Unfortunately, the events of 2020, mainly the COVID-19 pandemic, exposed a lot of HR policies that needed strengthening, clarification and expansion. In some cases, it even caused organizations to have to scramble to put together policies on the fly.
We’re helping employers and HR teams avoid future mishaps by having the policies they need to help their employees in even the hardest of situations. One of the policies to do so is a Family and Medical Leave Policy. By taking the government regulated leave policies and adding company-specific clauses, employers can give employees peace of mind during challenging times.
Benefits of having a written policy in place
Having a written Family and Medical Leave Policy within your employee handbook provides advantages that traditional PTO does not. These include:
- Relieving the pressure of new parents. A study by the March of Dimes Center for Social Science Research showed that states that implemented a paid leave policy saw a 20% reduction in female employees leaving their jobs within a year of giving birth.
- Creating a complementary, company-specific policy that fills gaps that federal and state policies leave open. For example, individual companies can extend their parental leave or offer it paid.
- Having set policies for ill family members, bereavement leave, natural disasters, pandemics, or other life-altering events.
These policies can ease the worries of employees who are concerned about what they will do in the face of a medical or other emergency in their family. The COVID-19 pandemic left a lot of people worried about how they would handle a serious illness in the family, so seeing policies in writing eases those concerns.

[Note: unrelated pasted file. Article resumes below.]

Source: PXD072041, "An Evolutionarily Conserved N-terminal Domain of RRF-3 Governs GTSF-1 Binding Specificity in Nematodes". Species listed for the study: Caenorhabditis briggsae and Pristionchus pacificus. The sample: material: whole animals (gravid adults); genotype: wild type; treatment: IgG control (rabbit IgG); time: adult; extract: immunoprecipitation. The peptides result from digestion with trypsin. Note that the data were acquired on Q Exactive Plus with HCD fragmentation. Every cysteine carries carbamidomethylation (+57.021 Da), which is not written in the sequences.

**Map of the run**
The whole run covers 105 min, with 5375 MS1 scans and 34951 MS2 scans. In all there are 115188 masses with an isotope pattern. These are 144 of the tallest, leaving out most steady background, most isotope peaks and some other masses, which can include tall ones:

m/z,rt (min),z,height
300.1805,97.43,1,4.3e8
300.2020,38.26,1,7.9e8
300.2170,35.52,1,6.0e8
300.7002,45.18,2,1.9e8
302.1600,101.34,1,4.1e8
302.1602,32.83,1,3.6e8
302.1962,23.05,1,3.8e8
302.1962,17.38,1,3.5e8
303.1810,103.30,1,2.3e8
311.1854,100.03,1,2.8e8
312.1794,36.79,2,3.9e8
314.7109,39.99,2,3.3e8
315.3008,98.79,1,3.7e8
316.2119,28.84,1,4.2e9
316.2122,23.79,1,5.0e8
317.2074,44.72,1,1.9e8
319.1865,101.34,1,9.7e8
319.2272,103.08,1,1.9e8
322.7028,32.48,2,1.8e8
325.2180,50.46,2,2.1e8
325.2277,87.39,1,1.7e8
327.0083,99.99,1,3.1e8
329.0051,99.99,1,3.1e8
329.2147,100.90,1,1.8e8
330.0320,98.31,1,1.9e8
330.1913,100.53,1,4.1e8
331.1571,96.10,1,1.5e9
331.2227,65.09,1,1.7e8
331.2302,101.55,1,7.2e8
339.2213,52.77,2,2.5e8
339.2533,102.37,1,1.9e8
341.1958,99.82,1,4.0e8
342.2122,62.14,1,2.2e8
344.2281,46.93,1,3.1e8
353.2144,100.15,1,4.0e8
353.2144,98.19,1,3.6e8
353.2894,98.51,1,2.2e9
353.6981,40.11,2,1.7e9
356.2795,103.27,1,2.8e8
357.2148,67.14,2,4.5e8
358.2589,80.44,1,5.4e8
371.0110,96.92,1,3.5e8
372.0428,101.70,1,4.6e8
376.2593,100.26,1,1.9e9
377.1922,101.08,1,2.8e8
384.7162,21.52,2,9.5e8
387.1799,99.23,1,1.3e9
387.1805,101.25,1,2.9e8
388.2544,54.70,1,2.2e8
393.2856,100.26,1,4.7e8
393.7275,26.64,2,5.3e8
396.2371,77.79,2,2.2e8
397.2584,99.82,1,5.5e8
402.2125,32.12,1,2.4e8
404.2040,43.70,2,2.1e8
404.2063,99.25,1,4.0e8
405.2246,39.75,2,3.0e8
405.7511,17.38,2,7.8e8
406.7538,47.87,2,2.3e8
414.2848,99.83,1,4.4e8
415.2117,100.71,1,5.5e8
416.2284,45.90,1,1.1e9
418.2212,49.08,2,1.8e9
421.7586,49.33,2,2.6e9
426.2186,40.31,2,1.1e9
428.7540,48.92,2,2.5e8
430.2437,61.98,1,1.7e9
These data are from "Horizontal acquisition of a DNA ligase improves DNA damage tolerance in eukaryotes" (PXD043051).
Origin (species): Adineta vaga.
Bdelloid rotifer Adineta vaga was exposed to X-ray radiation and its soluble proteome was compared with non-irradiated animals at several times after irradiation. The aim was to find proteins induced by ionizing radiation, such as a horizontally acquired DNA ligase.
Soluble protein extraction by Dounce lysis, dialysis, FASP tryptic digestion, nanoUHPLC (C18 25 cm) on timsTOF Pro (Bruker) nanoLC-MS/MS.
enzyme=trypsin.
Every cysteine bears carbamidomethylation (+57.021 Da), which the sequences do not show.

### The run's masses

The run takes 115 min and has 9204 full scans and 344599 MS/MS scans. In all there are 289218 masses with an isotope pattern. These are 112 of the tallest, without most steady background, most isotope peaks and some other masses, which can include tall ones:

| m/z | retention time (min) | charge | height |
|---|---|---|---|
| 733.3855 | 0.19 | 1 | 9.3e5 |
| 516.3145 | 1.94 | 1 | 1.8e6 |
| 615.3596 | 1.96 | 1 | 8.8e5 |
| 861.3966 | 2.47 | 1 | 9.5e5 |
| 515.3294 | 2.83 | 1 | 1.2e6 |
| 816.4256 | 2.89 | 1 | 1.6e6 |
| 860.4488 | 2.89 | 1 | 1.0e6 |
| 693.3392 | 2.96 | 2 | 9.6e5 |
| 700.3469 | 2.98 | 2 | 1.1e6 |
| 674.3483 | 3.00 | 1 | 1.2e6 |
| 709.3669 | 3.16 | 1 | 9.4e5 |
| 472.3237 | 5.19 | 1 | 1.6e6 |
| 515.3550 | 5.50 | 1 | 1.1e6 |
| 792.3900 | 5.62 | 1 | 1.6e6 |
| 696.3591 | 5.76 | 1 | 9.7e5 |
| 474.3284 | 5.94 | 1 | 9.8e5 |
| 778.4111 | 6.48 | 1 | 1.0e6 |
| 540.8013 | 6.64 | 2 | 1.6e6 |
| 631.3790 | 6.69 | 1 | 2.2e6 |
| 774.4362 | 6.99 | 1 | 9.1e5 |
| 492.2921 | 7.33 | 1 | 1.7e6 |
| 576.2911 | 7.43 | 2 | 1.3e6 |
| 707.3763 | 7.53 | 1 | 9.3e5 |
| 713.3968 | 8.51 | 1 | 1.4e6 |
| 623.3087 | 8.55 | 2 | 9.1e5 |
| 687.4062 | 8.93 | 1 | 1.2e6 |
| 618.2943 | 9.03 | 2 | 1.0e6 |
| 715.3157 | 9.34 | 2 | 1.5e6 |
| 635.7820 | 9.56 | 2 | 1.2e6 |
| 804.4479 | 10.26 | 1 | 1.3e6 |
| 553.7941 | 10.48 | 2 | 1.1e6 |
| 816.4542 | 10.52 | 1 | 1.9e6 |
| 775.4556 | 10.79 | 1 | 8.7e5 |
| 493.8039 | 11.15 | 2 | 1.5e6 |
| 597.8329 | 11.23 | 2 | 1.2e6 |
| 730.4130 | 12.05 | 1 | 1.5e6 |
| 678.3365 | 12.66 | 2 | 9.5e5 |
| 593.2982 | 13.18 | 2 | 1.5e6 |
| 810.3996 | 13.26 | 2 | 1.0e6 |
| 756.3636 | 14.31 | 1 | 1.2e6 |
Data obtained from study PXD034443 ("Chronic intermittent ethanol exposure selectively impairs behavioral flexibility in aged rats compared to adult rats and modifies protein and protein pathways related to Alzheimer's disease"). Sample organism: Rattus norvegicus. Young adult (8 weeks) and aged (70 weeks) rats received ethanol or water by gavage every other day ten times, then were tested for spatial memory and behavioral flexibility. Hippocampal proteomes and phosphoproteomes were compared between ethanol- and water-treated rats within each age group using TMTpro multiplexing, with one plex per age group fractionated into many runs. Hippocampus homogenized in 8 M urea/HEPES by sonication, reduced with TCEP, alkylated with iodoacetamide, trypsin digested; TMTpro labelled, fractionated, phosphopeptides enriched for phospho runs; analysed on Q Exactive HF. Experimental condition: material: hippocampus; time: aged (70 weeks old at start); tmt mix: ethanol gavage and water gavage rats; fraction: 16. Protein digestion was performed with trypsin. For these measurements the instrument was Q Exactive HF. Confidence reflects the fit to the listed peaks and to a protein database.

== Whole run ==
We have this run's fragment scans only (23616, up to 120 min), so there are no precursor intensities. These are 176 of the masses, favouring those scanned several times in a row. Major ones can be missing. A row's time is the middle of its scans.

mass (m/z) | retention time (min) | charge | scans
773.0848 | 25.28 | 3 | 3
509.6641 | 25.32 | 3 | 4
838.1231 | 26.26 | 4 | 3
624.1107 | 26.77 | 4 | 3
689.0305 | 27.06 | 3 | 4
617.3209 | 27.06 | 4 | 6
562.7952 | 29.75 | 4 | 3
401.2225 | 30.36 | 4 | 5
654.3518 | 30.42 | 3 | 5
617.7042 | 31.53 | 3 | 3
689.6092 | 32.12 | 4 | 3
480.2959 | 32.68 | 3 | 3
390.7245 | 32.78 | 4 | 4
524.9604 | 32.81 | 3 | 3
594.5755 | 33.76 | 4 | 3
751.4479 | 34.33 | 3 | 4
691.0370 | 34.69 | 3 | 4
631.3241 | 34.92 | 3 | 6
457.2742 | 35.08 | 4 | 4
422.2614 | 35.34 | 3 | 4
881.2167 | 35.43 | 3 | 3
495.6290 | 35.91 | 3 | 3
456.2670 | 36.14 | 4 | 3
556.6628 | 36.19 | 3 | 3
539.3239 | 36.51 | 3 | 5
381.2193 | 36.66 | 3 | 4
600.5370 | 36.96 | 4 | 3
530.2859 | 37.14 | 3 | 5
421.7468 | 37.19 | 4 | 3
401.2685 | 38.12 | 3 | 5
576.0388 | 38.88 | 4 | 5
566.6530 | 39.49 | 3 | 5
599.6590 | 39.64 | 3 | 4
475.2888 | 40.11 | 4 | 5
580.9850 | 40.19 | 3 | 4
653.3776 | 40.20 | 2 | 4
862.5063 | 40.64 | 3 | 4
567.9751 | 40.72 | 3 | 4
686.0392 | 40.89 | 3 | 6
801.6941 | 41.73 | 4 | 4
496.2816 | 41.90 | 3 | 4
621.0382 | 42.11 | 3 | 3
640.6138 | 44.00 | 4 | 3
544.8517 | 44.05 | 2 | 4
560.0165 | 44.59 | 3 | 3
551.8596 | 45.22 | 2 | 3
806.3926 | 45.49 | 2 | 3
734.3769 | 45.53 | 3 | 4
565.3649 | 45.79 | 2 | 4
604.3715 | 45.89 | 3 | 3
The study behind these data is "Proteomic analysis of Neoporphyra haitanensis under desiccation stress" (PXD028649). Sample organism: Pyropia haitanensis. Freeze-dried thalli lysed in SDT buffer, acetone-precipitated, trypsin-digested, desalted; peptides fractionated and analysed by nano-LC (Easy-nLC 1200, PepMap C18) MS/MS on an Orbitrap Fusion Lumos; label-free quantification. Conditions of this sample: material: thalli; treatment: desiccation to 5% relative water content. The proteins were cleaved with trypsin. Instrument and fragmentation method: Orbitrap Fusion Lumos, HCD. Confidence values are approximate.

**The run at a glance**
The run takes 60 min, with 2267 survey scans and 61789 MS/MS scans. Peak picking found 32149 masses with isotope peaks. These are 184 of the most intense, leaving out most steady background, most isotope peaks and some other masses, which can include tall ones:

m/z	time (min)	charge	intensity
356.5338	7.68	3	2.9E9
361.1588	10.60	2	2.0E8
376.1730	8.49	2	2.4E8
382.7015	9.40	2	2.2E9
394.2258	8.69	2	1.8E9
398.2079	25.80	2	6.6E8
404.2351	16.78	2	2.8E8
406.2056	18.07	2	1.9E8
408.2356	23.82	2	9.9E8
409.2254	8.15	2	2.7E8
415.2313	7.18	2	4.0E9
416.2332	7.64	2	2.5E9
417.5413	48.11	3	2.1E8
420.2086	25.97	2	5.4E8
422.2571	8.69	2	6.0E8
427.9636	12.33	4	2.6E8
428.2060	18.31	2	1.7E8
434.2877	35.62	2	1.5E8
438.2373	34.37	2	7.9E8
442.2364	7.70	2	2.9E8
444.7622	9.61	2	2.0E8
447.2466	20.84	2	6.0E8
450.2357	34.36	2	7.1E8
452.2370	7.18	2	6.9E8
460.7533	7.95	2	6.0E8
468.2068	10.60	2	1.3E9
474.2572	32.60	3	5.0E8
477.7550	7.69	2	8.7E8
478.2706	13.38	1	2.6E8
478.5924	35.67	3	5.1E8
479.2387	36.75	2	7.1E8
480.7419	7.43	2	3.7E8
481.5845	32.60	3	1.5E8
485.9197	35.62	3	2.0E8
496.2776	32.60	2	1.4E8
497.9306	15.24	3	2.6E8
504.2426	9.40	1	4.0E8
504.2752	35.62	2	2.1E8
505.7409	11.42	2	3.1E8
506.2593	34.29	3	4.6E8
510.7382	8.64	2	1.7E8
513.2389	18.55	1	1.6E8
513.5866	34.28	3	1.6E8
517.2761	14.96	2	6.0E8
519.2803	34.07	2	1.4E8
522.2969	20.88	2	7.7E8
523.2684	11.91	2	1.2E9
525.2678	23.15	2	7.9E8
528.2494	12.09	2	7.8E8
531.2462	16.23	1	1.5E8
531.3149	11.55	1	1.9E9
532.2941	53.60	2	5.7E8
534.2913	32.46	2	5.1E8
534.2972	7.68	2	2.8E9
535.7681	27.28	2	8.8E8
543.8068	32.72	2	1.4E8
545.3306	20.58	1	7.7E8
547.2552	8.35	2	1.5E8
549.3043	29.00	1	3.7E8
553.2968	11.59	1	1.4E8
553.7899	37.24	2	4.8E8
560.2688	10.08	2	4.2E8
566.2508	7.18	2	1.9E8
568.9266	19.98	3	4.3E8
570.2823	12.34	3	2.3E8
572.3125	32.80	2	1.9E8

It also helps people with families feel as if you, as their employer, truly cares about them and their priorities. This is invaluable for employee attraction, retention and satisfaction.
Regulations for your Family and Medical Leave Policy
When creating a Family and Medical Leave Policy, it’s important to look at the state, federal and company size requirements to ensure compliance and serve as a baseline for your individual plan.
Here is a brief overview of each regulation category to be mindful of:
There are nuances for eligibility and details of State Family Medical Leave Laws for each state. For example:
An overview of provisions for each state can be found here.
The federal Family and Medical Leave Act (FMLA) gives eligible employees up to 12 weeks of job-protected unpaid leave for:
- The birth of a child or care of a child under the age of one
- The adoption of a child or placement of a foster child
- Caring for a spouse, child, or parent with a serious health condition
- Having a serious health condition that makes an individual unable to perform their job
- Short-notice deployment or other qualifying exigency of an individual on covered active duty.
Updates under the Families First Coronavirus Response Act also extended coverage for FMLA to those who were diagnosed with COVID-19 or had a family member who was. It also covered employees who needed to provide childcare due to care centers being closed during shutdowns. While the requirement that employers provide paid sick leave for COVID-19 expired December 31, 2020, many employers are still voluntarily providing that leave.
Federal FMLA regulations do not apply to private businesses with fewer than 50 employees. Employers must maintain a threshold of 50 employees for 20 weeks in the previous and current calendar year to achieve FMLA coverage status.
However, small businesses can choose to offer leave policies on their own.
Implementing your Family and Medical Leave Policy
Introducing any new policy requires communication and strategy. Make sure to be transparent about your new policies and set aside time to introduce it to your employees and answer any questions they may have. Keeping the lines of communication open will be helpful in making your policies successful in the long run.